The Public Lands Survey System is a cadastral survey of the United States originating in legislation from 1785, after international recognition of the United States. The Dominion Land Survey is a similar cadastral survey conducted in Western Canada begun in 1871 after the creation of the Dominion of Canada in 1867. Both cadastral surveys are made relative to principal meridian and baselines; these cadastral surveys divided the surveyed areas into townships, square land areas of 36 square miles. These townships are divided into sections, each one-mile square. Unlike in Europe this cadastral survey preceded settlement and as a result influenced settlement patterns. Properties are rectangular, boundary lines run on cardinal bearings, parcel dimensions are in fractions or multiples of chains. Land descriptions in Western North America are principally based on these land surveys. Cadastral survey information is a base element in Geographic Information Systems or Land Information Systems used to assess and manage land and built infrastructure.

Such systems are employed on a variety of other tasks, for example, to track long-term changes over time for geological or ecological studies, where land tenure is a significant part of the scenario. A cadastral map is a map; some cadastral maps show additional details, such as survey district names, unique identifying numbers for parcels, certificate of title numbers, positions of existing structures, section or lot numbers and their respective areas and adjacent street names, selected boundary dimensions and references to prior maps. The U. S. NOAA Coastal Services Center has released a cadastre web tool to illustrate offshore wind power suitability of Eastern seaboard areas. Cadastral documentation comprises the documentary materials submitted to cadastre or land administration offices for renewal of cadastral recordings. Cadastral documentation is kept in paper and/or electronic form. Jurisdiction statutes and further provisions specify th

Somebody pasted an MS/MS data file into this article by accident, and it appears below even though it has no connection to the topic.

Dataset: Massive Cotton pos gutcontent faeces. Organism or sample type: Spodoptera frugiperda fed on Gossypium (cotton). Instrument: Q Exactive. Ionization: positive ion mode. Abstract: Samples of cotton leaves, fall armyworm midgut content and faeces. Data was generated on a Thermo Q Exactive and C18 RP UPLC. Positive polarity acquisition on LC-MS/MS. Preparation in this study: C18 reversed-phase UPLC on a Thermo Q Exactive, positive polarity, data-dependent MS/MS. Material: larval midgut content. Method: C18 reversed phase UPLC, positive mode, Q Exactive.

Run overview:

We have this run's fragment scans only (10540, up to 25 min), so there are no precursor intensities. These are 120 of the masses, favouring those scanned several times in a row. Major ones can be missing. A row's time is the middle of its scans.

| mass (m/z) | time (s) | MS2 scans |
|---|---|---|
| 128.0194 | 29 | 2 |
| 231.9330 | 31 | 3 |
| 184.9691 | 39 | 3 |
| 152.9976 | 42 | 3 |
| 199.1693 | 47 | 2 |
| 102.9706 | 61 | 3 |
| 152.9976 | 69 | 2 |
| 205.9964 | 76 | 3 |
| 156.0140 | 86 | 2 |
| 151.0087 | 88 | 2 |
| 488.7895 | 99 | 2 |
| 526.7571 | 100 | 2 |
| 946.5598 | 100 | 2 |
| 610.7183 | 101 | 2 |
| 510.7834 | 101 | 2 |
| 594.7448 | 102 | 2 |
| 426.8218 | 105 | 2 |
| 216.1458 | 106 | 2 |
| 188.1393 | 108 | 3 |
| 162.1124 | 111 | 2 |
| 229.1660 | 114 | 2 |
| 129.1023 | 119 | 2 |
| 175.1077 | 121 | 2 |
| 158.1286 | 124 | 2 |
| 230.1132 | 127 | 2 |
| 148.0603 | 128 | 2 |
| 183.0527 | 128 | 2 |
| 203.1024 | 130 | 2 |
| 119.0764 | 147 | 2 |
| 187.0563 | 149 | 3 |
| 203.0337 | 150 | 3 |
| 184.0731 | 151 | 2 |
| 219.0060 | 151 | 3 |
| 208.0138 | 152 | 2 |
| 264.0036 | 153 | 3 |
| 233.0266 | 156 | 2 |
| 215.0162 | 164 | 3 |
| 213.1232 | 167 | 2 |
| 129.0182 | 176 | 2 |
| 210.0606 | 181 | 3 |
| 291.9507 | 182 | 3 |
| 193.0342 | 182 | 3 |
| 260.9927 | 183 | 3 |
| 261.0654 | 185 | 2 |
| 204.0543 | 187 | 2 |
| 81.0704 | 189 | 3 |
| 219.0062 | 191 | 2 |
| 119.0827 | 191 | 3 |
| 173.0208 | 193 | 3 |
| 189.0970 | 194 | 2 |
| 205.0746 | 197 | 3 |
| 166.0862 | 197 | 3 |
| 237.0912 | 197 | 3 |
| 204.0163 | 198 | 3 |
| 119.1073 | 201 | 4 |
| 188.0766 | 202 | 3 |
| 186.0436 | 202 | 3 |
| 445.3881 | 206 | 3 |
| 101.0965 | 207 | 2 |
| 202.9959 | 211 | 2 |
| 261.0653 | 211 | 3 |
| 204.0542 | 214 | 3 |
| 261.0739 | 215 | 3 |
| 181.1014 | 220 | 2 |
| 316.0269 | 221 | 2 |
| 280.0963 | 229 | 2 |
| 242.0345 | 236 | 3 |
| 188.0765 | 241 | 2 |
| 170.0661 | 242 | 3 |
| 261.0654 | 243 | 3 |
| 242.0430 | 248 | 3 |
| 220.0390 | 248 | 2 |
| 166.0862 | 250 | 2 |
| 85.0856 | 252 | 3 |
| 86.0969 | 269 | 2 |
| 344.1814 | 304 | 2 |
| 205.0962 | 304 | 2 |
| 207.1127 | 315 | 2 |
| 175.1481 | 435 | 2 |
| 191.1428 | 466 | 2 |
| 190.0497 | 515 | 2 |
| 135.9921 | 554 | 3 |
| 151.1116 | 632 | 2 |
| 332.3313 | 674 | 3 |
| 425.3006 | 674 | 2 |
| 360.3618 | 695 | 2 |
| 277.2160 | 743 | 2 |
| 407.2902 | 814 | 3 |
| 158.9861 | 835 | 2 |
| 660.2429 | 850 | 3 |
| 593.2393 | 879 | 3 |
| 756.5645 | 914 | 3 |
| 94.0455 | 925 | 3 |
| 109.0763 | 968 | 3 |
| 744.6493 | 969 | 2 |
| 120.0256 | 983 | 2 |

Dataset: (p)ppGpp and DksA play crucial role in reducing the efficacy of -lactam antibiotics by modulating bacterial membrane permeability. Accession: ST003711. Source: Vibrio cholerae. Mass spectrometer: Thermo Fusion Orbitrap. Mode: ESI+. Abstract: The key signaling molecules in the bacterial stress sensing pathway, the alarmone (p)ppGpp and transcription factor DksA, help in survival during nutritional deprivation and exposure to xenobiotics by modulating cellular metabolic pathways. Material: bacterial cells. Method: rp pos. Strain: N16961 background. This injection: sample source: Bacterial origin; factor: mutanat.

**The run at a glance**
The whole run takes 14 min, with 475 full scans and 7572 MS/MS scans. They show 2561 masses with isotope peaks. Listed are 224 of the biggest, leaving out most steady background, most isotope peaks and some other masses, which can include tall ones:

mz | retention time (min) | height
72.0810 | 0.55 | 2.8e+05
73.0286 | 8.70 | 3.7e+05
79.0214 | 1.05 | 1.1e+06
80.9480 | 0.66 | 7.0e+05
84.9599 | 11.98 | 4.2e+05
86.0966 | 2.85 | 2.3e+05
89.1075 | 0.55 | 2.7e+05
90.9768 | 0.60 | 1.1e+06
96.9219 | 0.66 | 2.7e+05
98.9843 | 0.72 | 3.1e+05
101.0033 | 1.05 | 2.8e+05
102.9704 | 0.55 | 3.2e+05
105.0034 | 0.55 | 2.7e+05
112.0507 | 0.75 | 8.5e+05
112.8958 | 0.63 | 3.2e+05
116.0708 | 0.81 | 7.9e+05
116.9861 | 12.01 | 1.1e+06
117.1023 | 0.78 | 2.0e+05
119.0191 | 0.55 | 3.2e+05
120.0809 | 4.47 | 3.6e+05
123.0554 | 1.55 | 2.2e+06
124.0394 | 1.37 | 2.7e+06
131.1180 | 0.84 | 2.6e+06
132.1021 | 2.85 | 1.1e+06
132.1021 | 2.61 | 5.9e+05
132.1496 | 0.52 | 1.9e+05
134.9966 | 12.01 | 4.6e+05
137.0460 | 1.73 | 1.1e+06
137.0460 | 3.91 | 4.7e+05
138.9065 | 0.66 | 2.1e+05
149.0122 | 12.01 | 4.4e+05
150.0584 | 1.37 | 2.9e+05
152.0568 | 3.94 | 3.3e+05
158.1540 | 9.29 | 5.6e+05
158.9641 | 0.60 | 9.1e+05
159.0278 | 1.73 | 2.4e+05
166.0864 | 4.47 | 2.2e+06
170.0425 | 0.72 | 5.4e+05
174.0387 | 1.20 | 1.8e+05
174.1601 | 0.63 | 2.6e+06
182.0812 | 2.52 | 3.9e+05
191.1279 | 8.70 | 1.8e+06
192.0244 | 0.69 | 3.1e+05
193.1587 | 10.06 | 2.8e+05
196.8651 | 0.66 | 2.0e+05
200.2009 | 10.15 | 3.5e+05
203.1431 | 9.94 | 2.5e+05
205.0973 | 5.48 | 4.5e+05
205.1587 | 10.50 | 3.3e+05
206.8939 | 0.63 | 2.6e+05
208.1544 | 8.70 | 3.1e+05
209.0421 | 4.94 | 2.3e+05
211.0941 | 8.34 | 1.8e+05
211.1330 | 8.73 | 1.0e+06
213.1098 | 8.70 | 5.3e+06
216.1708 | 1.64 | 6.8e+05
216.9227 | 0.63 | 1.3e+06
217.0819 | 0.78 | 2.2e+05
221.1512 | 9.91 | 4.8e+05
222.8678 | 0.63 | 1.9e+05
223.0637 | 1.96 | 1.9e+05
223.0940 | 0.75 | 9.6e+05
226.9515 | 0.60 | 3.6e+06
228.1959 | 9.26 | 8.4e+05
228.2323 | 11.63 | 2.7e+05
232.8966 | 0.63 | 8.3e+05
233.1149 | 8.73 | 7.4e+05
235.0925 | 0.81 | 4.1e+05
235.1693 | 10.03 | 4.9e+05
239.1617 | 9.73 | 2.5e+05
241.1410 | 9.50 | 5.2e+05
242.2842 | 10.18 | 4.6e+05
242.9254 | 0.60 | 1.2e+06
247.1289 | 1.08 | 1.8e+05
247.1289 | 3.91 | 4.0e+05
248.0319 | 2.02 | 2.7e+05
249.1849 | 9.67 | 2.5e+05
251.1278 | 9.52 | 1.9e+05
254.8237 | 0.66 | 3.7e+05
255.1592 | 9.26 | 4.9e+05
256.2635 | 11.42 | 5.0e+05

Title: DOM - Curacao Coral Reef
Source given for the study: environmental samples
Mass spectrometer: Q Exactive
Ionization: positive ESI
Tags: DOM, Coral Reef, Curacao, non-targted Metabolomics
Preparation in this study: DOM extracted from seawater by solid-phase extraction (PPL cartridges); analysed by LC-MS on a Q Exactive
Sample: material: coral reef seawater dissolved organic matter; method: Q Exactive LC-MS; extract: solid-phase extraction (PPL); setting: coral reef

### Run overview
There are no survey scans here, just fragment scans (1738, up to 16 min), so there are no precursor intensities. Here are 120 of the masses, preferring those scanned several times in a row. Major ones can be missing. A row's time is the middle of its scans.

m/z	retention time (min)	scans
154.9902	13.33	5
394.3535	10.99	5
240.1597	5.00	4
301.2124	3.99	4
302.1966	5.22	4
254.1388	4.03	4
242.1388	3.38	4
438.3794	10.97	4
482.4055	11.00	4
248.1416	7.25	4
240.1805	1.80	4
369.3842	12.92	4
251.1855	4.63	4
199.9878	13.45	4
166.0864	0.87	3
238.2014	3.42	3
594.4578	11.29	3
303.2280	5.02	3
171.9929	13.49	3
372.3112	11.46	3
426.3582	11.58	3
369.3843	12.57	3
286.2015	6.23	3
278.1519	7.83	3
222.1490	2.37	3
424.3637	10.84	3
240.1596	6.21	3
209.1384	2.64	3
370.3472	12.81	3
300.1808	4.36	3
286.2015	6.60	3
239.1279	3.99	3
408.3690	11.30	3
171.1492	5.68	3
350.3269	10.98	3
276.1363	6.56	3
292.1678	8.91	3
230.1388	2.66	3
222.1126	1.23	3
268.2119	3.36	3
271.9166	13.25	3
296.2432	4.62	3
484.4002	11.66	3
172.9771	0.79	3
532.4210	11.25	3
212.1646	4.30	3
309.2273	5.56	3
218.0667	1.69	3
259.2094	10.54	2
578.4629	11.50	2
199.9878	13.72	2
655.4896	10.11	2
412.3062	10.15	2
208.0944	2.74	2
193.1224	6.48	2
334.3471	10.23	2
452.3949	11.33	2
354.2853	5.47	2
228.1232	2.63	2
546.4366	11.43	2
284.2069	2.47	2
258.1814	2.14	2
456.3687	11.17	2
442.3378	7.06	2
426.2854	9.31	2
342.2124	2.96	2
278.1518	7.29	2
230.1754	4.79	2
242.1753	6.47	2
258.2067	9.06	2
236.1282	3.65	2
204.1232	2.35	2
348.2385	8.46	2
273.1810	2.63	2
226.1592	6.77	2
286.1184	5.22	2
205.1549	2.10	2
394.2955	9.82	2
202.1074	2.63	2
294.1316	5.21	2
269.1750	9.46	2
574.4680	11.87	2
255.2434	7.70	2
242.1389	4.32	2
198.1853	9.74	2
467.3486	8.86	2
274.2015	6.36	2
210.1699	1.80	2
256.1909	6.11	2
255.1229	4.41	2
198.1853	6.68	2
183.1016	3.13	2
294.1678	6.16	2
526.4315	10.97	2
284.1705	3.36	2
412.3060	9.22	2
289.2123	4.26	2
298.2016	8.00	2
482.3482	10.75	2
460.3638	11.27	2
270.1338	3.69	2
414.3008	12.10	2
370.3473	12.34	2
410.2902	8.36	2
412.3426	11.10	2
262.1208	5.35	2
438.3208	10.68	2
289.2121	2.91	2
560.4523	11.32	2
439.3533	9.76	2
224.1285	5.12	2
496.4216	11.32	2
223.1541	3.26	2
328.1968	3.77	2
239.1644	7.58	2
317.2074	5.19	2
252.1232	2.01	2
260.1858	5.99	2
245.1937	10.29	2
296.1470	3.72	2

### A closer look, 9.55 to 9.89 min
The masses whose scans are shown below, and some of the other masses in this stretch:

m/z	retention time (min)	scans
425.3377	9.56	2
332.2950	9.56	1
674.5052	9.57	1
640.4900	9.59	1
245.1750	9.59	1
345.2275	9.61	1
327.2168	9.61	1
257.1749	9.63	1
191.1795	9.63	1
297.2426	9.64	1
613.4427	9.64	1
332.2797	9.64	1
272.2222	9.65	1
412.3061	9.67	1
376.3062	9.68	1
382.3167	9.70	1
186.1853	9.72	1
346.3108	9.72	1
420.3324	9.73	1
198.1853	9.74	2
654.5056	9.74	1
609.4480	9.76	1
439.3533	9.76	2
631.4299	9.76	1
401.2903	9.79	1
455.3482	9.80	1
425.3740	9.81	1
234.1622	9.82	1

Beaver Area Memorial Library

The Beaver Area Memorial Library is part of the Beaver County Library System in Beaver County, Pennsylvania. It is located on College Avenue in Pennsylvania; the Beaver Area Memorial Library started as a small collection of books in the basement of the Beaver Trust Co. in the 1940s and was run by the Beaver Civic Club. It moved into the basement of a former high school on College Avenue in Beaver. In 1948, the Beaver County courts granted a charter for the official formation of the Beaver Memorial Library. In early 1949, an old house on the corner of Insurance and Fourth Streets was leased from the Beaver Area school district for the price of one dollar per year. With the help of local merchants who donated materials and labors, the old house was renovated; the library was open to the public on September 17, 1949 with Mrs. W. Wallace Rinehart as its librarian and Miss Jean Sebring as her assistant. By April 1950, the library had a reported collection of over 4,000 books. By 1959, the expanding library had outgrown its quarters on Insurance and Fourth, so the Board of Trustees purchased property on River Road and College Avenue to be used for a new building.